Discovery Island is a Marine Provincial Park that offers sweeping views of the Olympic Mountains and surrounding area. It’s located northeast of the Trial Islands, just off of Oak Bay. Visitors are welcome to the island, making it a popular place for kayaking, hiking and wildlife viewing.
The lighthouse at Sea Bird Point, the eastern end of the island, marks the border between Canada and the United States.
The Gulf Islands stretch along Vancouver Island’s eastern coastline, from Victoria to Nanaimo. Salt Spring Island is the largest, most populous, and the most frequently visited of all the islands. If you arrived in Victoria via the Swartz Bay ferry terminal or the Victoria International Airport, chances are you saw this hilly, heavily-forested island.
Another island near Victoria that’s easy to spot is James Island. Look for the unmistakable sandy bluff on its southern shore. The island was bought by U.S. telecom billionaire Craig McCaw in 1994 for $19 million. He transformed the island from an abandoned industrial town to a star-studded retreat, complete with a Jack Nicklaus-designed golf course, a fake western village and a fleet of themed electric cars. Not surprisingly, James Island is protected by incredibly tight security.
San Juan Islands
The San Juan Islands are an archipelago in the Salish Sea belonging to Washington State. There are four main islands—San Juan, Orcas, Lopez and Shaw—plus over 170 smaller islands and more than 600 islets, rocks and reefs.
The largest island, San Juan Island, is just a 30 minute ferry ride from Sidney BC. It’s a popular place for whale watching and wildlife viewing, but it’s also home to an incredibly important organization: the Center for Whale Research. This non-profit organization is dedicated to the study and conservation of the Southern Resident killer whale population in the Pacific Northwest, and conducts an annual photo-identification census of all ecotypes of orcas occurring in western Washington State and southern British Columbia.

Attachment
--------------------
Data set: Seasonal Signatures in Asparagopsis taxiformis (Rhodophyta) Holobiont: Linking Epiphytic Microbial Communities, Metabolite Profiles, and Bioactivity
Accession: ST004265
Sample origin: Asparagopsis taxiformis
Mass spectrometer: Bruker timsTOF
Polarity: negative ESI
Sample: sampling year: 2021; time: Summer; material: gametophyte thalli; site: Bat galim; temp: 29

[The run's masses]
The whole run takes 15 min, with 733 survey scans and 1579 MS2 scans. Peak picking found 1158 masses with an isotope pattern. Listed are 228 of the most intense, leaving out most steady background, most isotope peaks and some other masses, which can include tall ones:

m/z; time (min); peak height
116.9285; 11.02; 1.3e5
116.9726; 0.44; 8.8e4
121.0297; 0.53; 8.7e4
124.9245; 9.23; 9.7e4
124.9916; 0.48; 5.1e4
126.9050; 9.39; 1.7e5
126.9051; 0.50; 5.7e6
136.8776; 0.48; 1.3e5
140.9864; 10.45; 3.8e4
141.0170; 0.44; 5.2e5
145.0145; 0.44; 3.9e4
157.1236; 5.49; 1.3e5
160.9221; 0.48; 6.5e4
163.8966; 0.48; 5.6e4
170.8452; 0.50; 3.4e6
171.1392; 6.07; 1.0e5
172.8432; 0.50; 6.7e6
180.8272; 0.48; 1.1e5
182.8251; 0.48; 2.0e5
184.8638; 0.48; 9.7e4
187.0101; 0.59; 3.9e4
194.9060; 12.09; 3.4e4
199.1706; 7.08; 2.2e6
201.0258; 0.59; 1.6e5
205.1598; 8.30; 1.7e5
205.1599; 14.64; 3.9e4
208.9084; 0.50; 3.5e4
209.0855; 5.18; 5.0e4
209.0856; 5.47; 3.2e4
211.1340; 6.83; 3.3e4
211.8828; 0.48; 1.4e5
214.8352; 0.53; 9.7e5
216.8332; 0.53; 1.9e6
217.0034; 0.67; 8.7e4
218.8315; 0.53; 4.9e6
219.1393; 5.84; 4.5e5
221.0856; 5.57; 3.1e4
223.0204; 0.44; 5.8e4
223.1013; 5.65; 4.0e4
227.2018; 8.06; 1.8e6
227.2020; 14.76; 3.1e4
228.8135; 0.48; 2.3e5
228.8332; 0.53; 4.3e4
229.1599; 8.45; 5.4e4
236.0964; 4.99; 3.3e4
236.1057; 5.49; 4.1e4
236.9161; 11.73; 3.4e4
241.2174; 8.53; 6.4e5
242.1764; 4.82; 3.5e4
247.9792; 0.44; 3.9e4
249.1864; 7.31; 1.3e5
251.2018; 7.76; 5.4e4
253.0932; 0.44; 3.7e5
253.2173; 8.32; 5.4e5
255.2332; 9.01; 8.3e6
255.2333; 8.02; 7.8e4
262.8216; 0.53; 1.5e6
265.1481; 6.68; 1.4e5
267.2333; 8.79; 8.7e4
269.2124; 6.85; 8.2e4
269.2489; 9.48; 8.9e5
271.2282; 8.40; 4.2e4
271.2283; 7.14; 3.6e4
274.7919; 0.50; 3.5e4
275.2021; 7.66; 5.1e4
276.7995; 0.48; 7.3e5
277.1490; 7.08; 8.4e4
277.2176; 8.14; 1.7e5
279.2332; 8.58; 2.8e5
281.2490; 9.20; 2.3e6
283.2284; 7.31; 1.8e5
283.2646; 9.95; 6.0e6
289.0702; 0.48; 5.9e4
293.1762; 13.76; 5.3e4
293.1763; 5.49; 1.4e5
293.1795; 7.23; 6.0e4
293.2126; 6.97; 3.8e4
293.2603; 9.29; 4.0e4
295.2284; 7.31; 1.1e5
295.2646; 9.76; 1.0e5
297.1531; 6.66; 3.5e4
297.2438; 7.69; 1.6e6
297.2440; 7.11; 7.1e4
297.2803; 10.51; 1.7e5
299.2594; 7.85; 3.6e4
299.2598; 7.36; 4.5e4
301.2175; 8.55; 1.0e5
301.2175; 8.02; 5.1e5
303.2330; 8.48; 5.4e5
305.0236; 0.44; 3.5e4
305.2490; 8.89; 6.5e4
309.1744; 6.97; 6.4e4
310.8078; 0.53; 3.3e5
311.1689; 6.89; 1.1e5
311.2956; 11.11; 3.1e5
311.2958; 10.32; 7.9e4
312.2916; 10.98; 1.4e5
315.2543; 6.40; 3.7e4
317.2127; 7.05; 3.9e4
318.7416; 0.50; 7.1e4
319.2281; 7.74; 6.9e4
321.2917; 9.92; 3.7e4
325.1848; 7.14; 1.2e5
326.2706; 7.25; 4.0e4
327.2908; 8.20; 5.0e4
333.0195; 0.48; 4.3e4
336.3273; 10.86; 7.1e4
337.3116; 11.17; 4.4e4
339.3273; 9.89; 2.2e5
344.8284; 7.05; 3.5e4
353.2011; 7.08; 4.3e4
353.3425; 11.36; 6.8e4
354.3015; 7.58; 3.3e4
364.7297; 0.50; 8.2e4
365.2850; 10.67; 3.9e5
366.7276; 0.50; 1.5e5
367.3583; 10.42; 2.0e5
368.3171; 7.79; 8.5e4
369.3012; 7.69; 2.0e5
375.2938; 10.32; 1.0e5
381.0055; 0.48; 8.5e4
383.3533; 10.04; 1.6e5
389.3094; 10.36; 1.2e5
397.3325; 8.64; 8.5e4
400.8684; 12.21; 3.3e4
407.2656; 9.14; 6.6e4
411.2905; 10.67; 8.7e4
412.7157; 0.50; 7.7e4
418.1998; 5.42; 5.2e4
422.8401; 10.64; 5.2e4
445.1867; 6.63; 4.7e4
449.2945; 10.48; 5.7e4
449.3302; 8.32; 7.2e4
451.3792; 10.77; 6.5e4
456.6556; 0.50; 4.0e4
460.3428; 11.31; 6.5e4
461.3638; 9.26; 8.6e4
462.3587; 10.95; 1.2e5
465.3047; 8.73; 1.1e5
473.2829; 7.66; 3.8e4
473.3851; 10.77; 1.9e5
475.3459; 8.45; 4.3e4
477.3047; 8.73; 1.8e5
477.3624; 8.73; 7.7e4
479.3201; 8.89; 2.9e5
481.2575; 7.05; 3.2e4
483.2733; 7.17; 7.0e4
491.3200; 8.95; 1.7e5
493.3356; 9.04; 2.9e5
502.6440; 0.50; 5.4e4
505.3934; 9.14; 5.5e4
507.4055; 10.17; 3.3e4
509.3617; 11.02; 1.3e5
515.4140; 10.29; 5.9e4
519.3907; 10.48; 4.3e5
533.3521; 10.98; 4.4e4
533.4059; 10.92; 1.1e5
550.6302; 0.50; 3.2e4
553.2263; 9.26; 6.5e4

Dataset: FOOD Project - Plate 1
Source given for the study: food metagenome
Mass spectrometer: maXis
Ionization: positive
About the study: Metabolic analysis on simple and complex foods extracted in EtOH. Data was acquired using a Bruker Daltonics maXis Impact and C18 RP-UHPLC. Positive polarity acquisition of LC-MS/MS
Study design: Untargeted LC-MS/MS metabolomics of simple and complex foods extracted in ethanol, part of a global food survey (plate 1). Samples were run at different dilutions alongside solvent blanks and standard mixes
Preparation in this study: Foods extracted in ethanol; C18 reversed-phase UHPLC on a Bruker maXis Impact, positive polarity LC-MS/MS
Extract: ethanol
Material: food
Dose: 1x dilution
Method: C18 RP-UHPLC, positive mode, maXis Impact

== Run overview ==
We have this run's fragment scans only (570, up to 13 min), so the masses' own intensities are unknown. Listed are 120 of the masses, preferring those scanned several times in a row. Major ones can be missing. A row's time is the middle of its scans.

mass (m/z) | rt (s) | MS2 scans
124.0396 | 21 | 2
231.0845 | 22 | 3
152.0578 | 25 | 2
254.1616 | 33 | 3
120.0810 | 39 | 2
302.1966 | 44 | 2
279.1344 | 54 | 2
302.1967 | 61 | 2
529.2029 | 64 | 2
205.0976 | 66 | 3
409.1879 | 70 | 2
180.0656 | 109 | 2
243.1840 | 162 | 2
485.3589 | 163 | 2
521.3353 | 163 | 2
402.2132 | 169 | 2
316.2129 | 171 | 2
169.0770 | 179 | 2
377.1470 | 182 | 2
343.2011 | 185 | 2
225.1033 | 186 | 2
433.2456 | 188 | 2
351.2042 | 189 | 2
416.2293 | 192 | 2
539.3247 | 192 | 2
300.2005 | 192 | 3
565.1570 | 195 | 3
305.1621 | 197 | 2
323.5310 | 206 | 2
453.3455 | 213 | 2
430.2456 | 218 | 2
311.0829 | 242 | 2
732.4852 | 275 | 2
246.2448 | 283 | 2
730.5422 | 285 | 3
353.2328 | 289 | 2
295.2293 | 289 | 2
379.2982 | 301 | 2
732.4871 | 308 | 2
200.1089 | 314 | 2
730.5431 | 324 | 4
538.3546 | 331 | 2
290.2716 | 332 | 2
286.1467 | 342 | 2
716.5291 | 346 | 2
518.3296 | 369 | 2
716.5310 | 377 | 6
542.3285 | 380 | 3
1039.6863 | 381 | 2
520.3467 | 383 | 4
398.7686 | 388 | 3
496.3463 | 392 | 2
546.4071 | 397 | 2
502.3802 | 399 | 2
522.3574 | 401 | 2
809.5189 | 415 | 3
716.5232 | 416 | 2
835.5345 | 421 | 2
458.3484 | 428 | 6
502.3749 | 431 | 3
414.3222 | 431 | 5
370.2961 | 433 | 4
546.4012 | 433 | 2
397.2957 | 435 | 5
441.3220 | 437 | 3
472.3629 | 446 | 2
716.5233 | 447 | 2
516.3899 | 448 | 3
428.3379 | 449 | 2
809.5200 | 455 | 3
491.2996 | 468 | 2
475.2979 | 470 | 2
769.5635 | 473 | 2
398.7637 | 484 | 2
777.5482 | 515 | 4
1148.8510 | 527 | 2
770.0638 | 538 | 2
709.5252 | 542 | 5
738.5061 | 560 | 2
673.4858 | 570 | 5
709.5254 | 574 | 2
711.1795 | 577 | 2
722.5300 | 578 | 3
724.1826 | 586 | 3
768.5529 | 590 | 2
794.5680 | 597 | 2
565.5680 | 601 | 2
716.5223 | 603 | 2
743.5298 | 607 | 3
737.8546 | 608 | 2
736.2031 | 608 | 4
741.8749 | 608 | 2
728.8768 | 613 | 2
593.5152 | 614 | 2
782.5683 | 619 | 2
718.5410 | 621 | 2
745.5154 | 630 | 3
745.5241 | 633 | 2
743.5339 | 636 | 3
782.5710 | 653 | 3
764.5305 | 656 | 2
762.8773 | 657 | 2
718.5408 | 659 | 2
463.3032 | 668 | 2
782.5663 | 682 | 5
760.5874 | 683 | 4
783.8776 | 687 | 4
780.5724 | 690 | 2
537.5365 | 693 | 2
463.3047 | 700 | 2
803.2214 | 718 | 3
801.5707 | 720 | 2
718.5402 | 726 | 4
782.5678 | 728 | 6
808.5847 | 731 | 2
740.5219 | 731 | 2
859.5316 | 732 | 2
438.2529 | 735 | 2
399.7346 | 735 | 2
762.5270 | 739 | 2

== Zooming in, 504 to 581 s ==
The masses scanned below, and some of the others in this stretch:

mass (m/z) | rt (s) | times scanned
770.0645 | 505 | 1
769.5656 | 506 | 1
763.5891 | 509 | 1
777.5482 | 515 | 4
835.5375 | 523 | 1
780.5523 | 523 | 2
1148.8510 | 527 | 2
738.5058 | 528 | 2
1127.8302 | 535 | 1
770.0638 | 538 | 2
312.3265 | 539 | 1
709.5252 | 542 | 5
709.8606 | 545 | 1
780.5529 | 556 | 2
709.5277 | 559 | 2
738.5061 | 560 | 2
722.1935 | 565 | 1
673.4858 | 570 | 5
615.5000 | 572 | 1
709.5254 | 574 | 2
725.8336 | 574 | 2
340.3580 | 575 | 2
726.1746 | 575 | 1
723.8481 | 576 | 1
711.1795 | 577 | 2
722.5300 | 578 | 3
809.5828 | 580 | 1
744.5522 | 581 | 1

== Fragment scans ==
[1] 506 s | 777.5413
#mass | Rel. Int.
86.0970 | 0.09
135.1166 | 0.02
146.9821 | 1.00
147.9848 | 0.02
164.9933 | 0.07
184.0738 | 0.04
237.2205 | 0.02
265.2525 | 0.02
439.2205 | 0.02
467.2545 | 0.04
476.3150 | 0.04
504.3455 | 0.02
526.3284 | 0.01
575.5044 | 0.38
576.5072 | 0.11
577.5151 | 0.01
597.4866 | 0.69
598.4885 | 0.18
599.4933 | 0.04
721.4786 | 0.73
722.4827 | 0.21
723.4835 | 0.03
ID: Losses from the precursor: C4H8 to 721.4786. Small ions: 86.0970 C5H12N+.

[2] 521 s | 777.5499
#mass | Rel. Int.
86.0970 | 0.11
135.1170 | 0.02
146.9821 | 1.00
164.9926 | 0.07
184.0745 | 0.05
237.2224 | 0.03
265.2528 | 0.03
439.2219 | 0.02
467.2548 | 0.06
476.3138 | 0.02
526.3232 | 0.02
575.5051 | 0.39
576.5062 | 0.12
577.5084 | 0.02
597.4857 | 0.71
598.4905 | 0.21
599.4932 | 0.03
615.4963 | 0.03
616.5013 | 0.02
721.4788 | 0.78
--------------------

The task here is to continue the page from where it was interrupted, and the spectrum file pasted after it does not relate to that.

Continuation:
This natural lookout is on Dallas Road, just east of Beacon Hill Park. It’s a great place to enjoy spectacular views of the Olympic Mountains or watch cruise ships go by as they make their way to and from Ogden Point. With its brisk breezes, Clover Point is an especially popular place for windsurfing, kiteboarding and kite flying. Sometimes, you’ll even see paragliders taking off from the nearby cliffs.
East Sooke Park & Becher Bay
Further west, past Race Rocks, is East Sooke Park. A local favourite, this expansive coastal park features 50 km of trails that take hikers along the windswept rocky coast, through rainforest, over hilltops and to hidden coves. Mount Maguire is East Sooke Park’s highest point and offers views of the park and the Olympic Mountains across the Juan de Fuca Strait.
On the east end of the park is Becher Bay, a picturesque marina and campground.
sdf Mt. Douglas is a prominent hill just 10 km north of downtown Victoria. With an elevation of 213 metres, it’s not the highest peak in region, but it’s certainly the most accessible. You can hike, drive or bike to the top for a 360-degree view of Greater Victoria, the Juan de Fuca Strait and beyond. Mount Doug (as locals affectionately call it) was named after Sir James Douglas, the second governor of the Colony of Vancouver Island.